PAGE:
Sound Matters

RTE Radio 1: Documentary on One - December, 2011

"A journey into sound and how it plays such an influential, yet often undervalued role in our lives - We explore the many ways sound interacts with us, and how we interact with it." Includes interview of Daniel Kish by Peter Stone, international platform speaker, consultant, and researcher."

Schoolgirl left blind after surgeon fails to spot brain tumour

Scotsman.com - May, 2011

A tragic yet hopeful article about one of our students whom we first saw in 2007, for whom we recently provided expert evidence in support of her case against the medical facility that mis-diagnosed her. We wish her all the best.

Brain Scan Studies and Perspectives in Neural Science



Includes articles about how the brain processes advanced echolocation. General findings illustrate the primary role of the visual cortex in echo perception and construction of mental images. Includes several papers co-authored by Daniel Kish.

Sight for the Blind: The Growing Success of Seeing with Sound

SPIEGEL ONLINE - Spring, 2011
By Manfred Dworschak, Translated from the German by Josh Ward

"[Juan] Ruiz, the flash-sonar trainer, was also a novice at one point. He learned the technique from Daniel Kish, a California native and pioneer in echolocation for the blind. As a young man, Kish climbed steep mountain trails alone, guided only by a walking stick and the echoes bouncing off his surroundings in response to his clicks. He learned to recognize shrubs, overhanging rocks, fences and sign posts (whose carved words he could then read with his fingers). His resourcefulness has already been documented by numerous television crews, and he goes by the nickname "Batman."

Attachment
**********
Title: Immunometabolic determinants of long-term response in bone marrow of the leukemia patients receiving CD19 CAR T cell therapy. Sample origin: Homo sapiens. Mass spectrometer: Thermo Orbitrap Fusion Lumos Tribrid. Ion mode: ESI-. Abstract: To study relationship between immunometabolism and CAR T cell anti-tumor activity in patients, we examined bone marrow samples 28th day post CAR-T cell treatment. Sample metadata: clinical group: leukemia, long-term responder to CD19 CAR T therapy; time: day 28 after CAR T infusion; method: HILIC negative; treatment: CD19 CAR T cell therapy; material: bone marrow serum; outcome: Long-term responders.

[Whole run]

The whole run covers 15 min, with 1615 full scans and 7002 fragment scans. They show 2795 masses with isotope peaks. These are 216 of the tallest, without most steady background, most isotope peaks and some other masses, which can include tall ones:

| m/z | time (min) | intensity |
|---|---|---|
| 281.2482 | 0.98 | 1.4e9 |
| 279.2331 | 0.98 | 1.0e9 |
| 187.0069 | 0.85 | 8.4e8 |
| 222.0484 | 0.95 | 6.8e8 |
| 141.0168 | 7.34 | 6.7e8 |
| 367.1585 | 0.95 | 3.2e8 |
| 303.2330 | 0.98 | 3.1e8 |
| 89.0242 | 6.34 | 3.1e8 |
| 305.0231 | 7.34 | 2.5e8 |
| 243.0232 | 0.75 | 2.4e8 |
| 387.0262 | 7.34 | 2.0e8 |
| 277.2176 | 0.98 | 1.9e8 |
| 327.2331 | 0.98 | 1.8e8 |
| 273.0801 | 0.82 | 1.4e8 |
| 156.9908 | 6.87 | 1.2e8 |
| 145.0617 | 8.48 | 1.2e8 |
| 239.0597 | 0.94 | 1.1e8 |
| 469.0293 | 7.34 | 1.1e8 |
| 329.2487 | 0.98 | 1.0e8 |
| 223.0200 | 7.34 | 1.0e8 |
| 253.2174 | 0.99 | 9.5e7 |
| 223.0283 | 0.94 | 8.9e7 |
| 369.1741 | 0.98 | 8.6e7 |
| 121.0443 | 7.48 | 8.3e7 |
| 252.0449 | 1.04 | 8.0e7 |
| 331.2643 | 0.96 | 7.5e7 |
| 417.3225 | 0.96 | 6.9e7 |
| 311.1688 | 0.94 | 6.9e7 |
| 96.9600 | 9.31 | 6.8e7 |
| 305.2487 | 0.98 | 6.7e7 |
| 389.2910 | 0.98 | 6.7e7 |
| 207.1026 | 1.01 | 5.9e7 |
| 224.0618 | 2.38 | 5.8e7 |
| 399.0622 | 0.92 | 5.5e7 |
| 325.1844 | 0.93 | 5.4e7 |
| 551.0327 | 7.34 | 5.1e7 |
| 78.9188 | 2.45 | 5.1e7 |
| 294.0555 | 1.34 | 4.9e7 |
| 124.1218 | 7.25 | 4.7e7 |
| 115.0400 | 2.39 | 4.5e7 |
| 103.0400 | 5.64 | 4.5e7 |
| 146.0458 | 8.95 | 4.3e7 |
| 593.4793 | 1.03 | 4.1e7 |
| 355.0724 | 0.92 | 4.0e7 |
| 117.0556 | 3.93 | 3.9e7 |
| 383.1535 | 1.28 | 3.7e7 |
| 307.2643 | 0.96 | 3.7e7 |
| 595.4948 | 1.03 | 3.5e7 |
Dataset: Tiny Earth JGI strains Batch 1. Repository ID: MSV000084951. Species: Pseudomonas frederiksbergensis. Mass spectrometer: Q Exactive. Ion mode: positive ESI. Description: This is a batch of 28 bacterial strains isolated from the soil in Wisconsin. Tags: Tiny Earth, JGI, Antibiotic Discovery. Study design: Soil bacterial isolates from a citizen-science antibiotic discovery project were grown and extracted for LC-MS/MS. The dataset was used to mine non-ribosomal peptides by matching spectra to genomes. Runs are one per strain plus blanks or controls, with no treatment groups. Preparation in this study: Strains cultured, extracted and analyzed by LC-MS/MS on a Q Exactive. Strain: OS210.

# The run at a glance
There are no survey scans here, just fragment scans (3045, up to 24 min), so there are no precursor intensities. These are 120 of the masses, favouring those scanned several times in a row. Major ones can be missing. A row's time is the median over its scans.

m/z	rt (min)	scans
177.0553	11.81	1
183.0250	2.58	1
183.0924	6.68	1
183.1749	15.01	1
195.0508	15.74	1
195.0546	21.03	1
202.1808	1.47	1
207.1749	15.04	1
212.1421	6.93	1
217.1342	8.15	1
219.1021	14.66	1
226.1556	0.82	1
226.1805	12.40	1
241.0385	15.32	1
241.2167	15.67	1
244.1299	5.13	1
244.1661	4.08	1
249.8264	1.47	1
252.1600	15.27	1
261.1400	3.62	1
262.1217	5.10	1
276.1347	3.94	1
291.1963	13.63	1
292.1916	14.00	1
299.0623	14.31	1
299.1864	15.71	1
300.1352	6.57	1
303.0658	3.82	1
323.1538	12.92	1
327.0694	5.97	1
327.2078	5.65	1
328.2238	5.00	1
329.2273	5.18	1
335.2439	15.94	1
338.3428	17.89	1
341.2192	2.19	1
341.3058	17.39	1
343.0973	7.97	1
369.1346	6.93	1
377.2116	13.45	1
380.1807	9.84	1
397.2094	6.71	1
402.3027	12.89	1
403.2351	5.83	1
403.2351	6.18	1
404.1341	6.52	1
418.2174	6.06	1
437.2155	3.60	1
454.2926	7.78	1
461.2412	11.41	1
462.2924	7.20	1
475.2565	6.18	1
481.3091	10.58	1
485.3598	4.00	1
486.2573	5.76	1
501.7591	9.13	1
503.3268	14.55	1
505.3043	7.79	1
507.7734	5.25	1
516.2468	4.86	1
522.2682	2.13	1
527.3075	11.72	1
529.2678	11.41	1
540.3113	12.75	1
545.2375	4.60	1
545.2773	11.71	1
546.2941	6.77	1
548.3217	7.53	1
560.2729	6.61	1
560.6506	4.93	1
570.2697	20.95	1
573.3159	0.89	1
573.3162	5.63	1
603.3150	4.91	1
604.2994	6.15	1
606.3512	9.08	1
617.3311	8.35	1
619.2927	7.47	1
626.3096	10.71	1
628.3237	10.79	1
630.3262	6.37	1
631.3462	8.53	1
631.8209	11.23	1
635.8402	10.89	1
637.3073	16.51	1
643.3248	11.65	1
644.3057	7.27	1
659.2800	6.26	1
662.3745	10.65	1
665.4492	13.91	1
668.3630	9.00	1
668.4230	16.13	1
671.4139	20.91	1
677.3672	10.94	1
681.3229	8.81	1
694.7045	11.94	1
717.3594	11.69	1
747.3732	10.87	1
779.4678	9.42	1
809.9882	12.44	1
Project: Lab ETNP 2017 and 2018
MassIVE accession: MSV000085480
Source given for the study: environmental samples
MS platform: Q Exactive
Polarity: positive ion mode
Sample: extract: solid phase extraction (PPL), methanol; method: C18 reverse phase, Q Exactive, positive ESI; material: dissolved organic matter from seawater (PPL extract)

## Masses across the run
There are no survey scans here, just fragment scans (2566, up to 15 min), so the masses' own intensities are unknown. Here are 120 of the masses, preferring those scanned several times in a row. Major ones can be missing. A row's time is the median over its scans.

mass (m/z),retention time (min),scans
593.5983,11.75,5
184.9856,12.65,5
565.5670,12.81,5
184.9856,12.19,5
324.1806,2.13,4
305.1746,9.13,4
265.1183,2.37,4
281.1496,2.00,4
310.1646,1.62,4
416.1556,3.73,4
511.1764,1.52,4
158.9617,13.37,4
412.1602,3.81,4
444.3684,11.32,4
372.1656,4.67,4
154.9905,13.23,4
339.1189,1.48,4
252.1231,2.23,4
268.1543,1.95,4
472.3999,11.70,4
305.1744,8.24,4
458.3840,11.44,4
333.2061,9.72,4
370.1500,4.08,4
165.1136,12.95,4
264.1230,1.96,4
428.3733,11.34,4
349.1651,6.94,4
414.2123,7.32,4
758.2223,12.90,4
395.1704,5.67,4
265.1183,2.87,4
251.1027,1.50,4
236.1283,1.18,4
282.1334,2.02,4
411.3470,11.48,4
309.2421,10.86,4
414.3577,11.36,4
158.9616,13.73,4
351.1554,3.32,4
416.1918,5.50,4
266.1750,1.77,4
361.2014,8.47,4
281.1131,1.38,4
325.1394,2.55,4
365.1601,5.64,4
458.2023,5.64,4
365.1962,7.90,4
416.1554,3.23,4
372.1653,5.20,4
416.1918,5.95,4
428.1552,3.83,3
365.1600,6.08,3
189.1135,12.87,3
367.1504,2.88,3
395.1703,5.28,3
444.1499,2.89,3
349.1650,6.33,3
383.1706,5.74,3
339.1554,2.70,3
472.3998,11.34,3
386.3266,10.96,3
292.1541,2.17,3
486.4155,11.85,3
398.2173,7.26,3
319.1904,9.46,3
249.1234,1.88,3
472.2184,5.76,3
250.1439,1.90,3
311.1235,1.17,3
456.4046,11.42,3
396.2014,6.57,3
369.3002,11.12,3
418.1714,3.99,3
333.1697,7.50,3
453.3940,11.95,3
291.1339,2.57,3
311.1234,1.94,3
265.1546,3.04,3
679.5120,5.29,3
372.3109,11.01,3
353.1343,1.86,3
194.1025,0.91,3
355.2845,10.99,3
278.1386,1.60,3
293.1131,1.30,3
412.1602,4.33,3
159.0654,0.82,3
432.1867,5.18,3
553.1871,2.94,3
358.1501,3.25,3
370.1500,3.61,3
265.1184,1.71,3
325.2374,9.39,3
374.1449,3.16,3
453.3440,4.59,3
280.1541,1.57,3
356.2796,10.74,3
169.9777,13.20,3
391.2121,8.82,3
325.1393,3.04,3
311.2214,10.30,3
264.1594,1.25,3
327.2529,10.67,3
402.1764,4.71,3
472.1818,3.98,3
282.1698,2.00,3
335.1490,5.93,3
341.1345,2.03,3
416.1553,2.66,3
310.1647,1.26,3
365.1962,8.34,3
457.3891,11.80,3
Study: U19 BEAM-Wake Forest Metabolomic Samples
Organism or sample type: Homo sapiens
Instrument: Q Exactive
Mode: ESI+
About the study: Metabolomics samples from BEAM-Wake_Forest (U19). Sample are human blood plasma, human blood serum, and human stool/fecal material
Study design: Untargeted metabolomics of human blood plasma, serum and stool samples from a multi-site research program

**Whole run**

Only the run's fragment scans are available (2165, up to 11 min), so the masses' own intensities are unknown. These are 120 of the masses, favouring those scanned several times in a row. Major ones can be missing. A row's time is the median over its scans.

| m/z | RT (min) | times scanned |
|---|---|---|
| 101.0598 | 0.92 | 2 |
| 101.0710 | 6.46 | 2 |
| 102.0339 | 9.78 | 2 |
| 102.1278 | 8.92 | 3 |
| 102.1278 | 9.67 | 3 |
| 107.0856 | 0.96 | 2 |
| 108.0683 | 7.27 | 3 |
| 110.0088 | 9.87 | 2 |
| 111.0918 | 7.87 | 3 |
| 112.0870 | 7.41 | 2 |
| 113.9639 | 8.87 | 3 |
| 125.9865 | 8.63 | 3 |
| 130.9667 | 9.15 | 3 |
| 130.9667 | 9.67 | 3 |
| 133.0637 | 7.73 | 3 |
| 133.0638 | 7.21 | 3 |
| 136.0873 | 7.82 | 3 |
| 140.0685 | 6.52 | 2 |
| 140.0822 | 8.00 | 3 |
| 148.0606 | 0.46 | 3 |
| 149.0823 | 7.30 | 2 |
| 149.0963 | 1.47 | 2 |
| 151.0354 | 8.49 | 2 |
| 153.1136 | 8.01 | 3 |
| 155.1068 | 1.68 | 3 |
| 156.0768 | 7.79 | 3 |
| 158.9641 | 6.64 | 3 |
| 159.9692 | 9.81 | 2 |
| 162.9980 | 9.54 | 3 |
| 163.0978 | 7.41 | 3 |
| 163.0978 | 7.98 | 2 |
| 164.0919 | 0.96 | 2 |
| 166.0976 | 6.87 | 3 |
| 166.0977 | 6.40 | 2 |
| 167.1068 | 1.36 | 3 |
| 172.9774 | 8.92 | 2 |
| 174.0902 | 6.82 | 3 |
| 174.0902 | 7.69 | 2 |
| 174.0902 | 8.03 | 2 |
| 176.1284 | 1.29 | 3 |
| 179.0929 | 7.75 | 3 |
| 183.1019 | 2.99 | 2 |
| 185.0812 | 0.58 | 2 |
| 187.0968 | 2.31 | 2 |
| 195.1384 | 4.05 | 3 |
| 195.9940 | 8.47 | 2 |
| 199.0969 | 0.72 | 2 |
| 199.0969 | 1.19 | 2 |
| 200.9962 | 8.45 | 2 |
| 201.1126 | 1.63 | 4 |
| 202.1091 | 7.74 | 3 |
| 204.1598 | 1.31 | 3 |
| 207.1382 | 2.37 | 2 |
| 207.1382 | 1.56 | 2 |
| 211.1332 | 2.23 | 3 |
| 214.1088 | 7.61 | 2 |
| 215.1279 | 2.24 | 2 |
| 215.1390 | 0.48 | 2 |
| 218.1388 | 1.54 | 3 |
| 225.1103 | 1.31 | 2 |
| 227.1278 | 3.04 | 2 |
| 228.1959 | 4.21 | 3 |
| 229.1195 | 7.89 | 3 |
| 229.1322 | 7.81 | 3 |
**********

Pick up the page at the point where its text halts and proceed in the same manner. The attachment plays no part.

"Traditional German bureaucrats have a hard time figuring out how to deal with blind people who venture off into the wildnerness by themselves. They can easily dismiss people like Daniel Kish -- with his "Batman" nickname and "No limits" motto -- as a wonder boy, a strange talent bordering on the supernatural. In Germany, there has long been a friendly disinterest in flash sonar. It's a useful skill if someone can master it, they say, but what good is it to the average blind person?"